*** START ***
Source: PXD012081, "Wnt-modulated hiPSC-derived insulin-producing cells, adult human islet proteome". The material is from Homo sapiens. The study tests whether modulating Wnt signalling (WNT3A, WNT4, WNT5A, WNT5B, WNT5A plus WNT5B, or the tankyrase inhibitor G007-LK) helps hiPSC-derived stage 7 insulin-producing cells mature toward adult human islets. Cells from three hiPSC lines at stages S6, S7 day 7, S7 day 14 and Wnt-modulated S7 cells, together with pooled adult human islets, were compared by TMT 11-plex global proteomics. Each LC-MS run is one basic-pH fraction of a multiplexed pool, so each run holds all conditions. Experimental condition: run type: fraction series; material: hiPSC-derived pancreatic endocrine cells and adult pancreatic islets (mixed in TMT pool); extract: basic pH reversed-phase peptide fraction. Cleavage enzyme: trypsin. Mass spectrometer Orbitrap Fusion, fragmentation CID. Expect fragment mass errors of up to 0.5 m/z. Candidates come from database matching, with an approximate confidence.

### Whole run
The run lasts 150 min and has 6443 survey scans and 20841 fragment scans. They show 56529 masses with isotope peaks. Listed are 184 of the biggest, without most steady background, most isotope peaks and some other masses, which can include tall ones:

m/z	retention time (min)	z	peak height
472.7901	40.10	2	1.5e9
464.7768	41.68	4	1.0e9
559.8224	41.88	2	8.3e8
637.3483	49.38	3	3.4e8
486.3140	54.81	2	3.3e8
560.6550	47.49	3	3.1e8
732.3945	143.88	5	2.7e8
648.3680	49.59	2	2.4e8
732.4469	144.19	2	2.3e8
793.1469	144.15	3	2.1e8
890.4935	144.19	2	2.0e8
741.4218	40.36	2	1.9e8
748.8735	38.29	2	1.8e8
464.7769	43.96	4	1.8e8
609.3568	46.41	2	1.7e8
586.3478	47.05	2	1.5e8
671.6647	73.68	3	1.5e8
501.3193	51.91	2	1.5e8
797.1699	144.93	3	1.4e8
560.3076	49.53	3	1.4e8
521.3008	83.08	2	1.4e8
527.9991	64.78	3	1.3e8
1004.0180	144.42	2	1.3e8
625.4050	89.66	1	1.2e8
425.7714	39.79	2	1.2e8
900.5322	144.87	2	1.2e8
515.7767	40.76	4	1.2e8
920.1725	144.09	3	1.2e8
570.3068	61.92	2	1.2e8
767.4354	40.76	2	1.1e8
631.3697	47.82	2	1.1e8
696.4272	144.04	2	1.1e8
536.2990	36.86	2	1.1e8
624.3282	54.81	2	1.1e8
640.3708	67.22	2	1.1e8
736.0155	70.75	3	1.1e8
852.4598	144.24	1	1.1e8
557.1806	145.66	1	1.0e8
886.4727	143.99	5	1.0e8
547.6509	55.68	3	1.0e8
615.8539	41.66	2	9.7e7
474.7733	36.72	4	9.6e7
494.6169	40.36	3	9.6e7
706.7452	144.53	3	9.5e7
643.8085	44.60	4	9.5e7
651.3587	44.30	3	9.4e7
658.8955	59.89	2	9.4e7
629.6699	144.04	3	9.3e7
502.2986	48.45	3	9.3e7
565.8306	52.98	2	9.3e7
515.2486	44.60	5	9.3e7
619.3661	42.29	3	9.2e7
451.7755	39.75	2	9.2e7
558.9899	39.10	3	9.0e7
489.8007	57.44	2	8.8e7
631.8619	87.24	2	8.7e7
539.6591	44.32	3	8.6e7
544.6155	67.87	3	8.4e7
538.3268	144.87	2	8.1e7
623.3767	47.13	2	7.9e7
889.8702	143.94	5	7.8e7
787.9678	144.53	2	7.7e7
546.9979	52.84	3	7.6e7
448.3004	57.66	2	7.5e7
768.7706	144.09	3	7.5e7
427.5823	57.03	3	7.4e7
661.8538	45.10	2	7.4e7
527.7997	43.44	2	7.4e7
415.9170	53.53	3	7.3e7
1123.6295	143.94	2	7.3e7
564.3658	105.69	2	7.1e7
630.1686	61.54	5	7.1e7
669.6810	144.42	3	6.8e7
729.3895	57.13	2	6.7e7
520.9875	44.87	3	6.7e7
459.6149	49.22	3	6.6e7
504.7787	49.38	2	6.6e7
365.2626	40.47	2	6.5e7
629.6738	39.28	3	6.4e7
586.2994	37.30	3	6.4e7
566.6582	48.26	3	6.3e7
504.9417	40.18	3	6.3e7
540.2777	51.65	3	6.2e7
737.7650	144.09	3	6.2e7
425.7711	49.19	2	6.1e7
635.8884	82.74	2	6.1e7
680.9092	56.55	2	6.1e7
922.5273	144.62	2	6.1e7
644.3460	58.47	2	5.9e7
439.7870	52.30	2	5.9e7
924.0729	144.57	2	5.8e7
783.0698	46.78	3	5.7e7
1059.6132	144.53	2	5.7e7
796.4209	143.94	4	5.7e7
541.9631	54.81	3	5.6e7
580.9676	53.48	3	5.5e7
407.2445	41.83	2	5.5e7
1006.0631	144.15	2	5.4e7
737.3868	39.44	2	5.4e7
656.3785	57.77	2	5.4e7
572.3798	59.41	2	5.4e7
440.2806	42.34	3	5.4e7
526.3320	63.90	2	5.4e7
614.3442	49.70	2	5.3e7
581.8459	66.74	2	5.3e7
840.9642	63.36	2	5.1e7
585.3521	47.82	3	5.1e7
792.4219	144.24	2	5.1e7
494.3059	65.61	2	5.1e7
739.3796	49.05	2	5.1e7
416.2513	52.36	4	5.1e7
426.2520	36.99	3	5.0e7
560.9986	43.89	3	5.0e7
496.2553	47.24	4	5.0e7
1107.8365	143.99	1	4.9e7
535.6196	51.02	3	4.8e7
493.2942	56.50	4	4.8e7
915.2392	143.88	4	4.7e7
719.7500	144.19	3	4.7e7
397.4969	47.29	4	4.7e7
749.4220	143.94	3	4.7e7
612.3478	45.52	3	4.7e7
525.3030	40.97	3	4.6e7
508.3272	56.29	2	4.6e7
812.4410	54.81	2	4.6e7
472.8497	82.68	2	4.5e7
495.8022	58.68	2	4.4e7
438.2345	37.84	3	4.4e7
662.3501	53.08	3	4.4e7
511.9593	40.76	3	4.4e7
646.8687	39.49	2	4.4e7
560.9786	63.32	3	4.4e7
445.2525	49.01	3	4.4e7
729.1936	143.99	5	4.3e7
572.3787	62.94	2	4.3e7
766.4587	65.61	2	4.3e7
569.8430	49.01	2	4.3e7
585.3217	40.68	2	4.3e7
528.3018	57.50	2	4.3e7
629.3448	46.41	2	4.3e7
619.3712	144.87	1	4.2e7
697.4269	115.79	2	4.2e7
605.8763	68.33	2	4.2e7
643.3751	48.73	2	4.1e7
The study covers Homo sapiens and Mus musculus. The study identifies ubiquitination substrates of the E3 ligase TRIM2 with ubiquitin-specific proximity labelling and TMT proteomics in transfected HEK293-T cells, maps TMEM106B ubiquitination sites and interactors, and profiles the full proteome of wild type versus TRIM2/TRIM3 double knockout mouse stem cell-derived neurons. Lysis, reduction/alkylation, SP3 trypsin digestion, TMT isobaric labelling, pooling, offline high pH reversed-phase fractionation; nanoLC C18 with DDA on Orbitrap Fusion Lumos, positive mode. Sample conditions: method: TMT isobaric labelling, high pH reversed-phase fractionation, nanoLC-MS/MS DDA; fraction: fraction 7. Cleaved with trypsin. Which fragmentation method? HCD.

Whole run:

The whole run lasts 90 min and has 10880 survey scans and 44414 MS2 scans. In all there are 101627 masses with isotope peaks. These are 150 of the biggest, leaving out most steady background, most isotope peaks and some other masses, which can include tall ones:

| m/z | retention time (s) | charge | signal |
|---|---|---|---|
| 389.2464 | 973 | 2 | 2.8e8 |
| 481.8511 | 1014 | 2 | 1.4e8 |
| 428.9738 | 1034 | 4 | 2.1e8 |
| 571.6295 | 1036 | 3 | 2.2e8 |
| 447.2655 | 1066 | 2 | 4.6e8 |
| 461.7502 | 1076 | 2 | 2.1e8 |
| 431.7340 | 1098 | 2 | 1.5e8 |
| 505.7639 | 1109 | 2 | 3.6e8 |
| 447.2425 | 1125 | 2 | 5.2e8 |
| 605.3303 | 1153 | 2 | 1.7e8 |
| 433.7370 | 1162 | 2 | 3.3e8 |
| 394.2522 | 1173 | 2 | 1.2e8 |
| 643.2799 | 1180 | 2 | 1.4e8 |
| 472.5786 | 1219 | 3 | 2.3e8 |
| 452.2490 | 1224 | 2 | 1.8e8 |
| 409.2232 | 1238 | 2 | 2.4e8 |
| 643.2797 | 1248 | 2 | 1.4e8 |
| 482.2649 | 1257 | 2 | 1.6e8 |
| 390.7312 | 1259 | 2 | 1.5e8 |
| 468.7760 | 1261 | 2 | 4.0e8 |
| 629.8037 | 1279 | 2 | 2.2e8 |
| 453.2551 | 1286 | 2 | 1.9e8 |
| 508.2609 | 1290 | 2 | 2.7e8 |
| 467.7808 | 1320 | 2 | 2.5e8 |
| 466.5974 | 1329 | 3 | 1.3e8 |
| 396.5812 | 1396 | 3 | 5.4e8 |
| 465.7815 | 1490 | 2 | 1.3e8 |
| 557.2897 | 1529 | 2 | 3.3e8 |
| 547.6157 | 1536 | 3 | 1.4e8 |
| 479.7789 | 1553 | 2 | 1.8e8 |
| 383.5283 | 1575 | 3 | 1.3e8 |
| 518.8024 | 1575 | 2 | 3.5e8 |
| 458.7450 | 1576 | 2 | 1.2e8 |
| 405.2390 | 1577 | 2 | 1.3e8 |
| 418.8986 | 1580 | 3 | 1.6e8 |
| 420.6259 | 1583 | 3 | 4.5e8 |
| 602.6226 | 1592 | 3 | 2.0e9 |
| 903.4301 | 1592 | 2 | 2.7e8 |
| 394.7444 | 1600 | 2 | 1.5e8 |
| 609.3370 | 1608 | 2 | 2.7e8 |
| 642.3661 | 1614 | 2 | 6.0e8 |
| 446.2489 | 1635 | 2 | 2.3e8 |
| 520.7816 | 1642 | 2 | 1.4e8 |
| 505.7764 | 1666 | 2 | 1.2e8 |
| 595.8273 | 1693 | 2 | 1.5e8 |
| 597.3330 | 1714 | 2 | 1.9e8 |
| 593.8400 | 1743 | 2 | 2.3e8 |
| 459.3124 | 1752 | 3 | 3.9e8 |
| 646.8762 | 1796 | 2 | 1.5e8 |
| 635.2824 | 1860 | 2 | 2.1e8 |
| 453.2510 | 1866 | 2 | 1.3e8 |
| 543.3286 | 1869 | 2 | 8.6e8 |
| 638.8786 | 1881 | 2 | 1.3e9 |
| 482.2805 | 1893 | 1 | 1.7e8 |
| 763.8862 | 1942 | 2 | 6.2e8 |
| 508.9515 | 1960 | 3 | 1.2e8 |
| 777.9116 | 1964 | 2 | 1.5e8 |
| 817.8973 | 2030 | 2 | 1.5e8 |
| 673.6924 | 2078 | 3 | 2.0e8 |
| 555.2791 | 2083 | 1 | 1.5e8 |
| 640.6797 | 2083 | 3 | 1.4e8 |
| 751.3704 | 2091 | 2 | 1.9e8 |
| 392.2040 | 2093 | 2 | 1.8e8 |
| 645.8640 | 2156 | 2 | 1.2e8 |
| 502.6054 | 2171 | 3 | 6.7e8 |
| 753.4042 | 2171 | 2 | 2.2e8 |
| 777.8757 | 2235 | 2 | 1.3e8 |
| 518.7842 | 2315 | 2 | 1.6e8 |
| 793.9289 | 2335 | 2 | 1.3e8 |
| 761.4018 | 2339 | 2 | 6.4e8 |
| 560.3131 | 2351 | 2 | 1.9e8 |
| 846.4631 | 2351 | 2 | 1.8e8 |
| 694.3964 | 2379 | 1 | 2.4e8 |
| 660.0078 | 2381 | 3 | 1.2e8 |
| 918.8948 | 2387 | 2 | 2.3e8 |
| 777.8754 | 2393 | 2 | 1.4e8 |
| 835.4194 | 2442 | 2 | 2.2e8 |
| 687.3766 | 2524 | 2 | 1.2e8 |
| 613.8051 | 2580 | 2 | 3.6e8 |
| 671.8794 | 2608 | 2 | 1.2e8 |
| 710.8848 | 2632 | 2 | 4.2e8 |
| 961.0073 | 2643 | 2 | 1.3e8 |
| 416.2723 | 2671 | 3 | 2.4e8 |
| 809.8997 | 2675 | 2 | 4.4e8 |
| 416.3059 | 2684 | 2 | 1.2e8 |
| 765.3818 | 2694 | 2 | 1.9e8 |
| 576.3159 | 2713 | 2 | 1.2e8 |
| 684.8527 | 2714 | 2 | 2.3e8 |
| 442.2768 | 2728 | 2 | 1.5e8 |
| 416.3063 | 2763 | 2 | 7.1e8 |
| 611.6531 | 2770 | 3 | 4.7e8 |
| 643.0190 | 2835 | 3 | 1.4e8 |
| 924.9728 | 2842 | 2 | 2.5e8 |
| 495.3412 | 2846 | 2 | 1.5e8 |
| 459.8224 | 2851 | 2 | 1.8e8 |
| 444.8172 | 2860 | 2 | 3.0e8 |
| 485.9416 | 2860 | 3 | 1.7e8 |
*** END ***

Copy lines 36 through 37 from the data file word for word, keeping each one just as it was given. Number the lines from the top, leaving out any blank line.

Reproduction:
696.4272	144.04	2	1.1e8
536.2990	36.86	2	1.1e8